The introduction of multiple-input multiple-output (MIMO) signal processing heralded the introduction of numerous new models and measurement techniques. It became necessary to analyse the time dynamic structure of the matrix channel and its relationship with multipath spread and transmit/receive array geometry. Bristol's ray tracing models were enhanced to support 3D polarimetric antenna patterns and operation in picocells, as well as macrocells.

Professors Andrew Nix and Mark Beach said: "At the summit we will explore the challenges introduced by 5G+ network designs. The rise of data traffic growth will see disruptive new technologies emerging in the mmWave bands (60-90GHz). Smart antennas for backhaul and mobile access are now required to overcome the challenges of path loss and dynamic shadowing.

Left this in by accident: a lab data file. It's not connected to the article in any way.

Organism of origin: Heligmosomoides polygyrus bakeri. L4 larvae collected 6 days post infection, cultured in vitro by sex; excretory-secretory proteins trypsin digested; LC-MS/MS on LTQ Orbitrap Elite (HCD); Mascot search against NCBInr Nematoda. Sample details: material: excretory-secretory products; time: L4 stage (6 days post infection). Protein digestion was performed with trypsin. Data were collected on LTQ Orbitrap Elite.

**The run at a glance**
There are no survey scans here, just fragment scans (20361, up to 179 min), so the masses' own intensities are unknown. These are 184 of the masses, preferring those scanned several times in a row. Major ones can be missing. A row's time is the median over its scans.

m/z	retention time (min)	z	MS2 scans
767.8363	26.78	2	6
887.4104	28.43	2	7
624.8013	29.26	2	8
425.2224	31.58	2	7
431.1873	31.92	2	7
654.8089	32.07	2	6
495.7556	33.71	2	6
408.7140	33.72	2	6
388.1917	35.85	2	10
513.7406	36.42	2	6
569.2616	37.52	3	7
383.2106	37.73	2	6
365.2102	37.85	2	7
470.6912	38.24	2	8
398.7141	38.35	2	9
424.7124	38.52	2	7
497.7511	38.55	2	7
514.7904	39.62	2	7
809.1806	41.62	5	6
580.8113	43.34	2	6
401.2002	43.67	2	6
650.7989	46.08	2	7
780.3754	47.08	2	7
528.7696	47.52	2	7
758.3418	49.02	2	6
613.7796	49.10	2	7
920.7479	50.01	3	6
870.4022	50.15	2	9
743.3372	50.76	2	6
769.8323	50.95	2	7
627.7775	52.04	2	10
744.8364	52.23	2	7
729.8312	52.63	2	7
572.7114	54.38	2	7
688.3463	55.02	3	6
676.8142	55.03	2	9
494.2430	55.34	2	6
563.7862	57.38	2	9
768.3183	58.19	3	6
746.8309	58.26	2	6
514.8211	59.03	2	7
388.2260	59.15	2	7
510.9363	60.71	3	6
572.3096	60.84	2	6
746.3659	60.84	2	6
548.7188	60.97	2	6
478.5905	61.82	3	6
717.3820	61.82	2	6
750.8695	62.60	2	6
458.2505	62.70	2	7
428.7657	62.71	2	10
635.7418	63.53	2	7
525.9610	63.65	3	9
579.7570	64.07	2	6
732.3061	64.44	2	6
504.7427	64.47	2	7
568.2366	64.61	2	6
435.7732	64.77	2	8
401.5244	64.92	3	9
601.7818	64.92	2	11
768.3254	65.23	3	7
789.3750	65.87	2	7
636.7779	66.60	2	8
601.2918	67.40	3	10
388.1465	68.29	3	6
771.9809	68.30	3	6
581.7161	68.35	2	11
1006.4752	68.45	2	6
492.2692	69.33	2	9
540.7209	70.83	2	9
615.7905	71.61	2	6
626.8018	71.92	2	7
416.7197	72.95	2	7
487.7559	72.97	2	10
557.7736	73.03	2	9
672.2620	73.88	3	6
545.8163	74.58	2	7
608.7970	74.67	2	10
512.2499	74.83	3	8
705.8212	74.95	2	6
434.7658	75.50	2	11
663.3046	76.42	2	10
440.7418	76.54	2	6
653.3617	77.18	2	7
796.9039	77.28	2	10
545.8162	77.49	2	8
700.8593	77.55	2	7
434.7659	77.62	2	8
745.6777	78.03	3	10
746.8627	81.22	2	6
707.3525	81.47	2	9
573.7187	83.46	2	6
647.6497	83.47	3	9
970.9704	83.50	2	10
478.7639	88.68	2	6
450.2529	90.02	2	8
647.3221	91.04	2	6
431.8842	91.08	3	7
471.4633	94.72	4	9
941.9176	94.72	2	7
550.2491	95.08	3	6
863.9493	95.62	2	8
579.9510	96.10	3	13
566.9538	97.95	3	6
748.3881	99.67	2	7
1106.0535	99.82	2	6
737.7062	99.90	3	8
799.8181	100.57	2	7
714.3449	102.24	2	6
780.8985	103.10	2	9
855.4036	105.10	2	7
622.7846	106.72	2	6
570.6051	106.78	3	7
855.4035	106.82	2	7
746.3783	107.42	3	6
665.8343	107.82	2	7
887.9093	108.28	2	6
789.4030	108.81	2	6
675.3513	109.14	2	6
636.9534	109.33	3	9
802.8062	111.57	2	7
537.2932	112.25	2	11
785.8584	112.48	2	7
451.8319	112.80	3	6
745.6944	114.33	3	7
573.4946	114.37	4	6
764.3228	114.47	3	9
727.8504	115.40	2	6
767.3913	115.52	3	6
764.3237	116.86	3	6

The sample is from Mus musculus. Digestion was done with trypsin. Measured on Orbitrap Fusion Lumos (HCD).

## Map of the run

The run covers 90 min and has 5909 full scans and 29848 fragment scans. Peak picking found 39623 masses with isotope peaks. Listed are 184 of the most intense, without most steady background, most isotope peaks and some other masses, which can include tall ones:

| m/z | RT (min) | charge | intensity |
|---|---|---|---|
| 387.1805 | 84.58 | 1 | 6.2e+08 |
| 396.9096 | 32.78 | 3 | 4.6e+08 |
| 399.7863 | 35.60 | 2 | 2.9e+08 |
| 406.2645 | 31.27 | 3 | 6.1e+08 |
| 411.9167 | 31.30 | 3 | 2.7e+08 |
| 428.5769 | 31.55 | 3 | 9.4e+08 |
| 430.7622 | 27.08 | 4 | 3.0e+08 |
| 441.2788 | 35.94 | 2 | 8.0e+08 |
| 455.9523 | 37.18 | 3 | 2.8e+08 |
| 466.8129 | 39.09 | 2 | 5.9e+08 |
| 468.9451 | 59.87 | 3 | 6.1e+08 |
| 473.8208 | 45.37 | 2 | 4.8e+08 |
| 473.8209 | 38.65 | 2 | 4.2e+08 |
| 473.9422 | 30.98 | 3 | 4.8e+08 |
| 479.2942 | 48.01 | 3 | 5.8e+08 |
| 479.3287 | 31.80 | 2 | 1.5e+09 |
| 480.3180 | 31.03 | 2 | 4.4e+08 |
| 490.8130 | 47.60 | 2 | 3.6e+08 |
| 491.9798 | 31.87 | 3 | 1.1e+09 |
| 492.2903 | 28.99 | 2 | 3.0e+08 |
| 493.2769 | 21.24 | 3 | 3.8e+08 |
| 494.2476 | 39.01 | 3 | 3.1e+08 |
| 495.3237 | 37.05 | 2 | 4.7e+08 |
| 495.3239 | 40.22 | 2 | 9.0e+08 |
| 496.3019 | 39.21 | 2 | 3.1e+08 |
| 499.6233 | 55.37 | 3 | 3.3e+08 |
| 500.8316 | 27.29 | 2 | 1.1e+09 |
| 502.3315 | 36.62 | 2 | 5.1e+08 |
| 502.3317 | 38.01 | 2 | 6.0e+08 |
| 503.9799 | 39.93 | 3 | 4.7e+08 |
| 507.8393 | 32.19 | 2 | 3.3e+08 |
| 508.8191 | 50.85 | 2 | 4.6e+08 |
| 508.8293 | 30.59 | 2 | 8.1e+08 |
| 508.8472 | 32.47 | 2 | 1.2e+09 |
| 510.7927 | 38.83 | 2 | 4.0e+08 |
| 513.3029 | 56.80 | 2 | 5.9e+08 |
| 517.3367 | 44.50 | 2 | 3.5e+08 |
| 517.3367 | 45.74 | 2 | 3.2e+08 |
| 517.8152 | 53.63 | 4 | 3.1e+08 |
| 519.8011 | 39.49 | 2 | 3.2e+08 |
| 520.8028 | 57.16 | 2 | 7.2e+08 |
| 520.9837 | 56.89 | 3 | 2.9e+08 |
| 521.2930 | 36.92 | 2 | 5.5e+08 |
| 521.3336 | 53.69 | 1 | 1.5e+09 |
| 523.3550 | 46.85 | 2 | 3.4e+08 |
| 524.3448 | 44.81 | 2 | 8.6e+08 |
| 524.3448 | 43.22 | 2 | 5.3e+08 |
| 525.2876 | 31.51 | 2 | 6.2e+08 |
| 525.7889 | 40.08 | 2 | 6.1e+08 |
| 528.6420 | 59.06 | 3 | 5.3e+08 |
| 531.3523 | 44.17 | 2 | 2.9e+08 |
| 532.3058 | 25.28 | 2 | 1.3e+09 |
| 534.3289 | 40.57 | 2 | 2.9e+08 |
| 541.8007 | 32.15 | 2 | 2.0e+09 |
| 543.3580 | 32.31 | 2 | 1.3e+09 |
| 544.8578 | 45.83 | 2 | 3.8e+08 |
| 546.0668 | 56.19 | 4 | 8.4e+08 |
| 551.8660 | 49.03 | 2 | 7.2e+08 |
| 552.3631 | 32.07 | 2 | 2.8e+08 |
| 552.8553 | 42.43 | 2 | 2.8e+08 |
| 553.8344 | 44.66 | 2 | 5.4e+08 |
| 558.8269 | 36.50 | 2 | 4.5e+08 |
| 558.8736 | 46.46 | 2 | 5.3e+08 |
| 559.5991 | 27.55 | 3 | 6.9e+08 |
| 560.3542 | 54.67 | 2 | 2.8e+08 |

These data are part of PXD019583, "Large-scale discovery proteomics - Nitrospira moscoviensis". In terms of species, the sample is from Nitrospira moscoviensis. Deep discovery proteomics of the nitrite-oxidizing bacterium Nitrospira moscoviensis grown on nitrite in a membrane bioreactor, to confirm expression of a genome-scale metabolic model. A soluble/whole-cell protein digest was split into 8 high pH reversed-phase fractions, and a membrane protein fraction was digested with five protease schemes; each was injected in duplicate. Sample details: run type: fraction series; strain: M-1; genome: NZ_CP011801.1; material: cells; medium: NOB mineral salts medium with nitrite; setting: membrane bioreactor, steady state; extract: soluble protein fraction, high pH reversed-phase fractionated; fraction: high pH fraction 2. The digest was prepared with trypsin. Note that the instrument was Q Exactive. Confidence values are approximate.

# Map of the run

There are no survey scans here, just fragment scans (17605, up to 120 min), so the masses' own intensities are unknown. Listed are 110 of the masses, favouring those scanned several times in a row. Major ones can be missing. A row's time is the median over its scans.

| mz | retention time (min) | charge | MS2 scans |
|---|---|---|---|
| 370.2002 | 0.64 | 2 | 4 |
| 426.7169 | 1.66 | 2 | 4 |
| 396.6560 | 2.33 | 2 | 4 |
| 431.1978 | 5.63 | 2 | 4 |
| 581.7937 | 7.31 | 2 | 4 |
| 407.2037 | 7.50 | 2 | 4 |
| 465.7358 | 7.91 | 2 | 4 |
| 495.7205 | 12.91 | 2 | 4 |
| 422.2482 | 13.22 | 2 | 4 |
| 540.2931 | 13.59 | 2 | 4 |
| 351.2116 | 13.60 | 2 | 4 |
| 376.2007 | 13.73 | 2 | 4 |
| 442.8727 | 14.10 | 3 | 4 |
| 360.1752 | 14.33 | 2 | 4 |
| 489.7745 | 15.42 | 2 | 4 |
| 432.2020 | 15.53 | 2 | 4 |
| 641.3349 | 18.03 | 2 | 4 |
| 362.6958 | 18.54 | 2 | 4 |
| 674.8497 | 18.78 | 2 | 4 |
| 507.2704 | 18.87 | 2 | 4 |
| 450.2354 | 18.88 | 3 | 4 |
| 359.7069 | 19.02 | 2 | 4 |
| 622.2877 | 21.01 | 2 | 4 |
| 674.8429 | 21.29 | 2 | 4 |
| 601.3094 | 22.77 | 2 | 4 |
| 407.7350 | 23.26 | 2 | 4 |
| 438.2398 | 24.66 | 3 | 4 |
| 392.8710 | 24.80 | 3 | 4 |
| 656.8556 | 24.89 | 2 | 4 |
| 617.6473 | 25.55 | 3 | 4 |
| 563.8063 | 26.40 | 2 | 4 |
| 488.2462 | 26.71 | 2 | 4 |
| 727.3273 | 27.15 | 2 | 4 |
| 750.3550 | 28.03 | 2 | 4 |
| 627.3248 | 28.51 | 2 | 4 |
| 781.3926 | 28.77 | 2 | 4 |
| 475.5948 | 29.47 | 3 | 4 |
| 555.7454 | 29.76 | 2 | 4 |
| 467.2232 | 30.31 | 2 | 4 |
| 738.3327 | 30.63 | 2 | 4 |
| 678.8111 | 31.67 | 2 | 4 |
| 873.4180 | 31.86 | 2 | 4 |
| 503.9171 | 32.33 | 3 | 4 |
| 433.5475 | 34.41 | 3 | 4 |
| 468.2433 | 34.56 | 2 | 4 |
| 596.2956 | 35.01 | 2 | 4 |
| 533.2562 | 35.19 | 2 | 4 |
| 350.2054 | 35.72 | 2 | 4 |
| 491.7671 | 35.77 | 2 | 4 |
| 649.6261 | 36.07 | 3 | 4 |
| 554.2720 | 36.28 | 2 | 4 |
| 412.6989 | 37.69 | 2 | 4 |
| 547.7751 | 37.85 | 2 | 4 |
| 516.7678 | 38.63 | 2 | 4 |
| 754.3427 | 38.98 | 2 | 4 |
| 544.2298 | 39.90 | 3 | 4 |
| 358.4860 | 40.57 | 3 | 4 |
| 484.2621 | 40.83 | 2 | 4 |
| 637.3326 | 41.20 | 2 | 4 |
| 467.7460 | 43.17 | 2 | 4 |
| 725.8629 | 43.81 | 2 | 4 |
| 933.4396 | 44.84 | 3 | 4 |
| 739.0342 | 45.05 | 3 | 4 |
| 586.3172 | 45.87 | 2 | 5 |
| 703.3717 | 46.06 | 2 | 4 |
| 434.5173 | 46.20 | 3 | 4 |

"We have entered a new phase of channel measurement and modelling. The race is now on to characterise urban mmWave channels and to use the resulting data to develop efficient 5G networks by 2020."

Today the interest in 3D channel models has intensified. In the quest to maximise capacity, new systems are looking to exploit both the azimuth and elevation domains, especially in small cells. In partnership with NSN, Bristol's latest ray tracer, which models every building and tree over 150 square kilometres of London, has helped define the structure and parameters of the new 3GPP 3D channel model. This model is being used within the industry to quantify transformational technologies such as 3D beamforming and massive MIMO.